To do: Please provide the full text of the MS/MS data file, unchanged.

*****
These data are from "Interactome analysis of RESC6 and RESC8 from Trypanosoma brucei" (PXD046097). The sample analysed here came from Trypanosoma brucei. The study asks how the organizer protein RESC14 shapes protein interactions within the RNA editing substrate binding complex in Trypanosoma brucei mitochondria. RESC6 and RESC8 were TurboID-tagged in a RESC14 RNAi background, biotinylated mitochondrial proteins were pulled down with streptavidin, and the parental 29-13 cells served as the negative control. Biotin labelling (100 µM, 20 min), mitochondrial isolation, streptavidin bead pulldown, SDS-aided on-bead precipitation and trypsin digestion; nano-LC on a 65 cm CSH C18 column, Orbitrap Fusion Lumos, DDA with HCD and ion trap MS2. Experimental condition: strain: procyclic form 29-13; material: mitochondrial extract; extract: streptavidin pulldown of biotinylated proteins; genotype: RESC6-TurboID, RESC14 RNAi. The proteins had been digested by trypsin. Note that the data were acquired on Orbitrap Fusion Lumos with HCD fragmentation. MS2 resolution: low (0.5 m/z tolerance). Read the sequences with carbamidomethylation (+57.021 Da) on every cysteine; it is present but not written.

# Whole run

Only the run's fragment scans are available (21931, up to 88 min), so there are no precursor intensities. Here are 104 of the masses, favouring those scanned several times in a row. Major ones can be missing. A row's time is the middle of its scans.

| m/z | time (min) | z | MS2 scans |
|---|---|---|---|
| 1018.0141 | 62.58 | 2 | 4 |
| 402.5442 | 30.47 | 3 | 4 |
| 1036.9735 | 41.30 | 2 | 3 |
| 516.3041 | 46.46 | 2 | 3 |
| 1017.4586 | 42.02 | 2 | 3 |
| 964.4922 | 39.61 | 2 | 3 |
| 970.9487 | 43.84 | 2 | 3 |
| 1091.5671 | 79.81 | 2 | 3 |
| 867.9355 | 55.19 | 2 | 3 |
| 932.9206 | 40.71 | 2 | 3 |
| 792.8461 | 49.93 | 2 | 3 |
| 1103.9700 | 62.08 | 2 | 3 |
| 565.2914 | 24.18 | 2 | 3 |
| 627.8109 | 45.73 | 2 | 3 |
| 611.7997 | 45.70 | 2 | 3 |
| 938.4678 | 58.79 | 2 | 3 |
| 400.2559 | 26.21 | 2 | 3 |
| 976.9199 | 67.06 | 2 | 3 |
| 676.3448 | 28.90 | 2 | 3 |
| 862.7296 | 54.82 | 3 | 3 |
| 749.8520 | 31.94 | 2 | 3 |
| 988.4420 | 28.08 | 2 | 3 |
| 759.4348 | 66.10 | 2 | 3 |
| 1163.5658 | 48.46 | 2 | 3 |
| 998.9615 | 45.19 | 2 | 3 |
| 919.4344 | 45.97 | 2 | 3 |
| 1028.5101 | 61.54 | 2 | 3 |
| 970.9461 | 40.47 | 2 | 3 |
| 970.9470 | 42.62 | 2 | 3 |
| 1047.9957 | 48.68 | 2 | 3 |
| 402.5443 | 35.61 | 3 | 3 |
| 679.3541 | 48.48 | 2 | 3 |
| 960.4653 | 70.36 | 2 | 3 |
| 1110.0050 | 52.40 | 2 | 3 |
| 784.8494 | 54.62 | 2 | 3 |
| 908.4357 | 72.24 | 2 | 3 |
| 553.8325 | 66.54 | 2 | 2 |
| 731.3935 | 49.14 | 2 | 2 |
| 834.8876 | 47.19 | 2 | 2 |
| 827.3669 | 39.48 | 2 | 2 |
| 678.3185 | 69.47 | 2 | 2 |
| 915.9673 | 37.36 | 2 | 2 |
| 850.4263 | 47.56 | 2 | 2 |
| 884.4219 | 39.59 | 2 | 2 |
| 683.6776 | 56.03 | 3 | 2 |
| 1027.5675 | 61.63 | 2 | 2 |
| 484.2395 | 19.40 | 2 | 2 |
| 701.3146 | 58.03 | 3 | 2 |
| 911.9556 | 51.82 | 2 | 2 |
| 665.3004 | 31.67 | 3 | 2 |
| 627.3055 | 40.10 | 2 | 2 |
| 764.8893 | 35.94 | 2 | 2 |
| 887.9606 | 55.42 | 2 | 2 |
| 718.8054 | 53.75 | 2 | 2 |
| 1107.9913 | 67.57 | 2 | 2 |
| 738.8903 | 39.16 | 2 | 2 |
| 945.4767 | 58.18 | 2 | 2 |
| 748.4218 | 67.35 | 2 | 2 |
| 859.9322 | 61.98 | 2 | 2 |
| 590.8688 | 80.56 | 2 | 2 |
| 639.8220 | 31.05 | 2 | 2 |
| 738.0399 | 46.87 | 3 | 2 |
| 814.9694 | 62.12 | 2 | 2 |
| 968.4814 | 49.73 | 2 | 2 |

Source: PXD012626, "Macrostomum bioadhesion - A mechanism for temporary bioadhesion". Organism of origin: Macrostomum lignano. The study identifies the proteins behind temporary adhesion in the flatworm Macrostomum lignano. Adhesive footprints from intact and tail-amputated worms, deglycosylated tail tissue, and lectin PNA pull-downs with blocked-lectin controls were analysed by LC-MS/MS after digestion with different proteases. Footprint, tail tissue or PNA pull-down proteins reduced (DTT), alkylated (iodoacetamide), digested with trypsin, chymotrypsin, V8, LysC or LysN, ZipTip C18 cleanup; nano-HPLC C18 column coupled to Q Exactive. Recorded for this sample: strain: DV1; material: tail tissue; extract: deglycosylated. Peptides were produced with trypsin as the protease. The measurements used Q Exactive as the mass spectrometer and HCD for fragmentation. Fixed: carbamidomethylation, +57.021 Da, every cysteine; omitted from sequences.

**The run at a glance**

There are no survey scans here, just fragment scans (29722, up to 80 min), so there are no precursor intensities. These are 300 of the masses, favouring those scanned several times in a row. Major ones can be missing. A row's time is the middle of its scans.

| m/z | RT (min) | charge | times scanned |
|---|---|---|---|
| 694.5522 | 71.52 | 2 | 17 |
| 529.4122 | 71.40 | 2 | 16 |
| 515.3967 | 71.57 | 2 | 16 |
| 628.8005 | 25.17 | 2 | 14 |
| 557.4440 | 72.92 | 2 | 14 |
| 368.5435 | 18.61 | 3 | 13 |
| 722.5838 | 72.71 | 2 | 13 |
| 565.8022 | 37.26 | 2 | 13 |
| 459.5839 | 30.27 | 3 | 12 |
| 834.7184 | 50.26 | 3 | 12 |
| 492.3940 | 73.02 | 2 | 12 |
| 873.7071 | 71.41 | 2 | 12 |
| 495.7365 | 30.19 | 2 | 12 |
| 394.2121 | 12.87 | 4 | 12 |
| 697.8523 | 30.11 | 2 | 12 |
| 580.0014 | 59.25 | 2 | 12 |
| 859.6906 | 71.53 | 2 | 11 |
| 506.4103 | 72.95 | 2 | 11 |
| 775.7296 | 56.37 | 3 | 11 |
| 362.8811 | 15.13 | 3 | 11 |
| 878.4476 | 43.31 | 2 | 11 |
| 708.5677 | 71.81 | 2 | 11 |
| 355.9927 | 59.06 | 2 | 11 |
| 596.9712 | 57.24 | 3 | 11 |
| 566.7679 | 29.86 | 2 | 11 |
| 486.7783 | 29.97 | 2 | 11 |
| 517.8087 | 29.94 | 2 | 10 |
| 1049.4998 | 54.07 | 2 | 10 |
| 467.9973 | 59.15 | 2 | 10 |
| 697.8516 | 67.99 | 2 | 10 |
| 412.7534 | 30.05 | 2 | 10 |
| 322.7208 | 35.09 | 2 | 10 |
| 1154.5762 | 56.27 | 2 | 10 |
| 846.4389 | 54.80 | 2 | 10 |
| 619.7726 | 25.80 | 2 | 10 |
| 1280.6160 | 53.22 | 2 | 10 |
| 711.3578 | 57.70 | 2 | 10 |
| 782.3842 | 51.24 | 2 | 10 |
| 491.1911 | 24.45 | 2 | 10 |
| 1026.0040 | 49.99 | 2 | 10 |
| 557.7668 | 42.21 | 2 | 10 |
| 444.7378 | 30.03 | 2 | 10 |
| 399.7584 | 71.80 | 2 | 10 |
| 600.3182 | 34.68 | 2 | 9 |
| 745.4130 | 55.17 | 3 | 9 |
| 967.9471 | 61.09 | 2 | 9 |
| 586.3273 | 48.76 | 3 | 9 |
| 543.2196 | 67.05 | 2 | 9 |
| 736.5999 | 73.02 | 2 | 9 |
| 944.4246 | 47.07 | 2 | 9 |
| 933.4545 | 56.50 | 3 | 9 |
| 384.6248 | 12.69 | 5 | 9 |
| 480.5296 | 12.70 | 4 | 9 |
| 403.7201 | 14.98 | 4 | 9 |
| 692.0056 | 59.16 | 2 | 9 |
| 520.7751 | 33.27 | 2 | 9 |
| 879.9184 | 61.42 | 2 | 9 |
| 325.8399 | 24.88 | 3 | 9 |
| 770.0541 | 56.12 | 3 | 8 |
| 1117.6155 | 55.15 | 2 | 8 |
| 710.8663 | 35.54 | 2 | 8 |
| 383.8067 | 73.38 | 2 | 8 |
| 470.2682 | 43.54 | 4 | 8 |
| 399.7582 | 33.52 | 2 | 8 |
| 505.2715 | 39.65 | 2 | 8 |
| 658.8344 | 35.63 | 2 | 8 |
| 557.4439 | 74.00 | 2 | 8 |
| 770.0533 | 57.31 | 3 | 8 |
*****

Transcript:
These data are from "Interactome analysis of RESC6 and RESC8 from Trypanosoma brucei" (PXD046097). The sample analysed here came from Trypanosoma brucei. The study asks how the organizer protein RESC14 shapes protein interactions within the RNA editing substrate binding complex in Trypanosoma brucei mitochondria. RESC6 and RESC8 were TurboID-tagged in a RESC14 RNAi background, biotinylated mitochondrial proteins were pulled down with streptavidin, and the parental 29-13 cells served as the negative control. Biotin labelling (100 µM, 20 min), mitochondrial isolation, streptavidin bead pulldown, SDS-aided on-bead precipitation and trypsin digestion; nano-LC on a 65 cm CSH C18 column, Orbitrap Fusion Lumos, DDA with HCD and ion trap MS2. Experimental condition: strain: procyclic form 29-13; material: mitochondrial extract; extract: streptavidin pulldown of biotinylated proteins; genotype: RESC6-TurboID, RESC14 RNAi. The proteins had been digested by trypsin. Note that the data were acquired on Orbitrap Fusion Lumos with HCD fragmentation. MS2 resolution: low (0.5 m/z tolerance). Read the sequences with carbamidomethylation (+57.021 Da) on every cysteine; it is present but not written.

# Whole run

Only the run's fragment scans are available (21931, up to 88 min), so there are no precursor intensities. Here are 104 of the masses, favouring those scanned several times in a row. Major ones can be missing. A row's time is the middle of its scans.

| m/z | time (min) | z | MS2 scans |
|---|---|---|---|
| 1018.0141 | 62.58 | 2 | 4 |
| 402.5442 | 30.47 | 3 | 4 |
| 1036.9735 | 41.30 | 2 | 3 |
| 516.3041 | 46.46 | 2 | 3 |
| 1017.4586 | 42.02 | 2 | 3 |
| 964.4922 | 39.61 | 2 | 3 |
| 970.9487 | 43.84 | 2 | 3 |
| 1091.5671 | 79.81 | 2 | 3 |
| 867.9355 | 55.19 | 2 | 3 |
| 932.9206 | 40.71 | 2 | 3 |
| 792.8461 | 49.93 | 2 | 3 |
| 1103.9700 | 62.08 | 2 | 3 |
| 565.2914 | 24.18 | 2 | 3 |
| 627.8109 | 45.73 | 2 | 3 |
| 611.7997 | 45.70 | 2 | 3 |
| 938.4678 | 58.79 | 2 | 3 |
| 400.2559 | 26.21 | 2 | 3 |
| 976.9199 | 67.06 | 2 | 3 |
| 676.3448 | 28.90 | 2 | 3 |
| 862.7296 | 54.82 | 3 | 3 |
| 749.8520 | 31.94 | 2 | 3 |
| 988.4420 | 28.08 | 2 | 3 |
| 759.4348 | 66.10 | 2 | 3 |
| 1163.5658 | 48.46 | 2 | 3 |
| 998.9615 | 45.19 | 2 | 3 |
| 919.4344 | 45.97 | 2 | 3 |
| 1028.5101 | 61.54 | 2 | 3 |
| 970.9461 | 40.47 | 2 | 3 |
| 970.9470 | 42.62 | 2 | 3 |
| 1047.9957 | 48.68 | 2 | 3 |
| 402.5443 | 35.61 | 3 | 3 |
| 679.3541 | 48.48 | 2 | 3 |
| 960.4653 | 70.36 | 2 | 3 |
| 1110.0050 | 52.40 | 2 | 3 |
| 784.8494 | 54.62 | 2 | 3 |
| 908.4357 | 72.24 | 2 | 3 |
| 553.8325 | 66.54 | 2 | 2 |
| 731.3935 | 49.14 | 2 | 2 |
| 834.8876 | 47.19 | 2 | 2 |
| 827.3669 | 39.48 | 2 | 2 |
| 678.3185 | 69.47 | 2 | 2 |
| 915.9673 | 37.36 | 2 | 2 |
| 850.4263 | 47.56 | 2 | 2 |
| 884.4219 | 39.59 | 2 | 2 |
| 683.6776 | 56.03 | 3 | 2 |
| 1027.5675 | 61.63 | 2 | 2 |
| 484.2395 | 19.40 | 2 | 2 |
| 701.3146 | 58.03 | 3 | 2 |
| 911.9556 | 51.82 | 2 | 2 |
| 665.3004 | 31.67 | 3 | 2 |
| 627.3055 | 40.10 | 2 | 2 |
| 764.8893 | 35.94 | 2 | 2 |
| 887.9606 | 55.42 | 2 | 2 |
| 718.8054 | 53.75 | 2 | 2 |
| 1107.9913 | 67.57 | 2 | 2 |
| 738.8903 | 39.16 | 2 | 2 |
| 945.4767 | 58.18 | 2 | 2 |
| 748.4218 | 67.35 | 2 | 2 |
| 859.9322 | 61.98 | 2 | 2 |
| 590.8688 | 80.56 | 2 | 2 |
| 639.8220 | 31.05 | 2 | 2 |
| 738.0399 | 46.87 | 3 | 2 |
| 814.9694 | 62.12 | 2 | 2 |
| 968.4814 | 49.73 | 2 | 2 |

Source: PXD012626, "Macrostomum bioadhesion - A mechanism for temporary bioadhesion". Organism of origin: Macrostomum lignano. The study identifies the proteins behind temporary adhesion in the flatworm Macrostomum lignano. Adhesive footprints from intact and tail-amputated worms, deglycosylated tail tissue, and lectin PNA pull-downs with blocked-lectin controls were analysed by LC-MS/MS after digestion with different proteases. Footprint, tail tissue or PNA pull-down proteins reduced (DTT), alkylated (iodoacetamide), digested with trypsin, chymotrypsin, V8, LysC or LysN, ZipTip C18 cleanup; nano-HPLC C18 column coupled to Q Exactive. Recorded for this sample: strain: DV1; material: tail tissue; extract: deglycosylated. Peptides were produced with trypsin as the protease. The measurements used Q Exactive as the mass spectrometer and HCD for fragmentation. Fixed: carbamidomethylation, +57.021 Da, every cysteine; omitted from sequences.

**The run at a glance**

There are no survey scans here, just fragment scans (29722, up to 80 min), so there are no precursor intensities. These are 300 of the masses, favouring those scanned several times in a row. Major ones can be missing. A row's time is the middle of its scans.

| m/z | RT (min) | charge | times scanned |
|---|---|---|---|
| 694.5522 | 71.52 | 2 | 17 |
| 529.4122 | 71.40 | 2 | 16 |
| 515.3967 | 71.57 | 2 | 16 |
| 628.8005 | 25.17 | 2 | 14 |
| 557.4440 | 72.92 | 2 | 14 |
| 368.5435 | 18.61 | 3 | 13 |
| 722.5838 | 72.71 | 2 | 13 |
| 565.8022 | 37.26 | 2 | 13 |
| 459.5839 | 30.27 | 3 | 12 |
| 834.7184 | 50.26 | 3 | 12 |
| 492.3940 | 73.02 | 2 | 12 |
| 873.7071 | 71.41 | 2 | 12 |
| 495.7365 | 30.19 | 2 | 12 |
| 394.2121 | 12.87 | 4 | 12 |
| 697.8523 | 30.11 | 2 | 12 |
| 580.0014 | 59.25 | 2 | 12 |
| 859.6906 | 71.53 | 2 | 11 |
| 506.4103 | 72.95 | 2 | 11 |
| 775.7296 | 56.37 | 3 | 11 |
| 362.8811 | 15.13 | 3 | 11 |
| 878.4476 | 43.31 | 2 | 11 |
| 708.5677 | 71.81 | 2 | 11 |
| 355.9927 | 59.06 | 2 | 11 |
| 596.9712 | 57.24 | 3 | 11 |
| 566.7679 | 29.86 | 2 | 11 |
| 486.7783 | 29.97 | 2 | 11 |
| 517.8087 | 29.94 | 2 | 10 |
| 1049.4998 | 54.07 | 2 | 10 |
| 467.9973 | 59.15 | 2 | 10 |
| 697.8516 | 67.99 | 2 | 10 |
| 412.7534 | 30.05 | 2 | 10 |
| 322.7208 | 35.09 | 2 | 10 |
| 1154.5762 | 56.27 | 2 | 10 |
| 846.4389 | 54.80 | 2 | 10 |
| 619.7726 | 25.80 | 2 | 10 |
| 1280.6160 | 53.22 | 2 | 10 |
| 711.3578 | 57.70 | 2 | 10 |
| 782.3842 | 51.24 | 2 | 10 |
| 491.1911 | 24.45 | 2 | 10 |
| 1026.0040 | 49.99 | 2 | 10 |
| 557.7668 | 42.21 | 2 | 10 |
| 444.7378 | 30.03 | 2 | 10 |
| 399.7584 | 71.80 | 2 | 10 |
| 600.3182 | 34.68 | 2 | 9 |
| 745.4130 | 55.17 | 3 | 9 |
| 967.9471 | 61.09 | 2 | 9 |
| 586.3273 | 48.76 | 3 | 9 |
| 543.2196 | 67.05 | 2 | 9 |
| 736.5999 | 73.02 | 2 | 9 |
| 944.4246 | 47.07 | 2 | 9 |
| 933.4545 | 56.50 | 3 | 9 |
| 384.6248 | 12.69 | 5 | 9 |
| 480.5296 | 12.70 | 4 | 9 |
| 403.7201 | 14.98 | 4 | 9 |
| 692.0056 | 59.16 | 2 | 9 |
| 520.7751 | 33.27 | 2 | 9 |
| 879.9184 | 61.42 | 2 | 9 |
| 325.8399 | 24.88 | 3 | 9 |
| 770.0541 | 56.12 | 3 | 8 |
| 1117.6155 | 55.15 | 2 | 8 |
| 710.8663 | 35.54 | 2 | 8 |
| 383.8067 | 73.38 | 2 | 8 |
| 470.2682 | 43.54 | 4 | 8 |
| 399.7582 | 33.52 | 2 | 8 |
| 505.2715 | 39.65 | 2 | 8 |
| 658.8344 | 35.63 | 2 | 8 |
| 557.4439 | 74.00 | 2 | 8 |
| 770.0533 | 57.31 | 3 | 8 |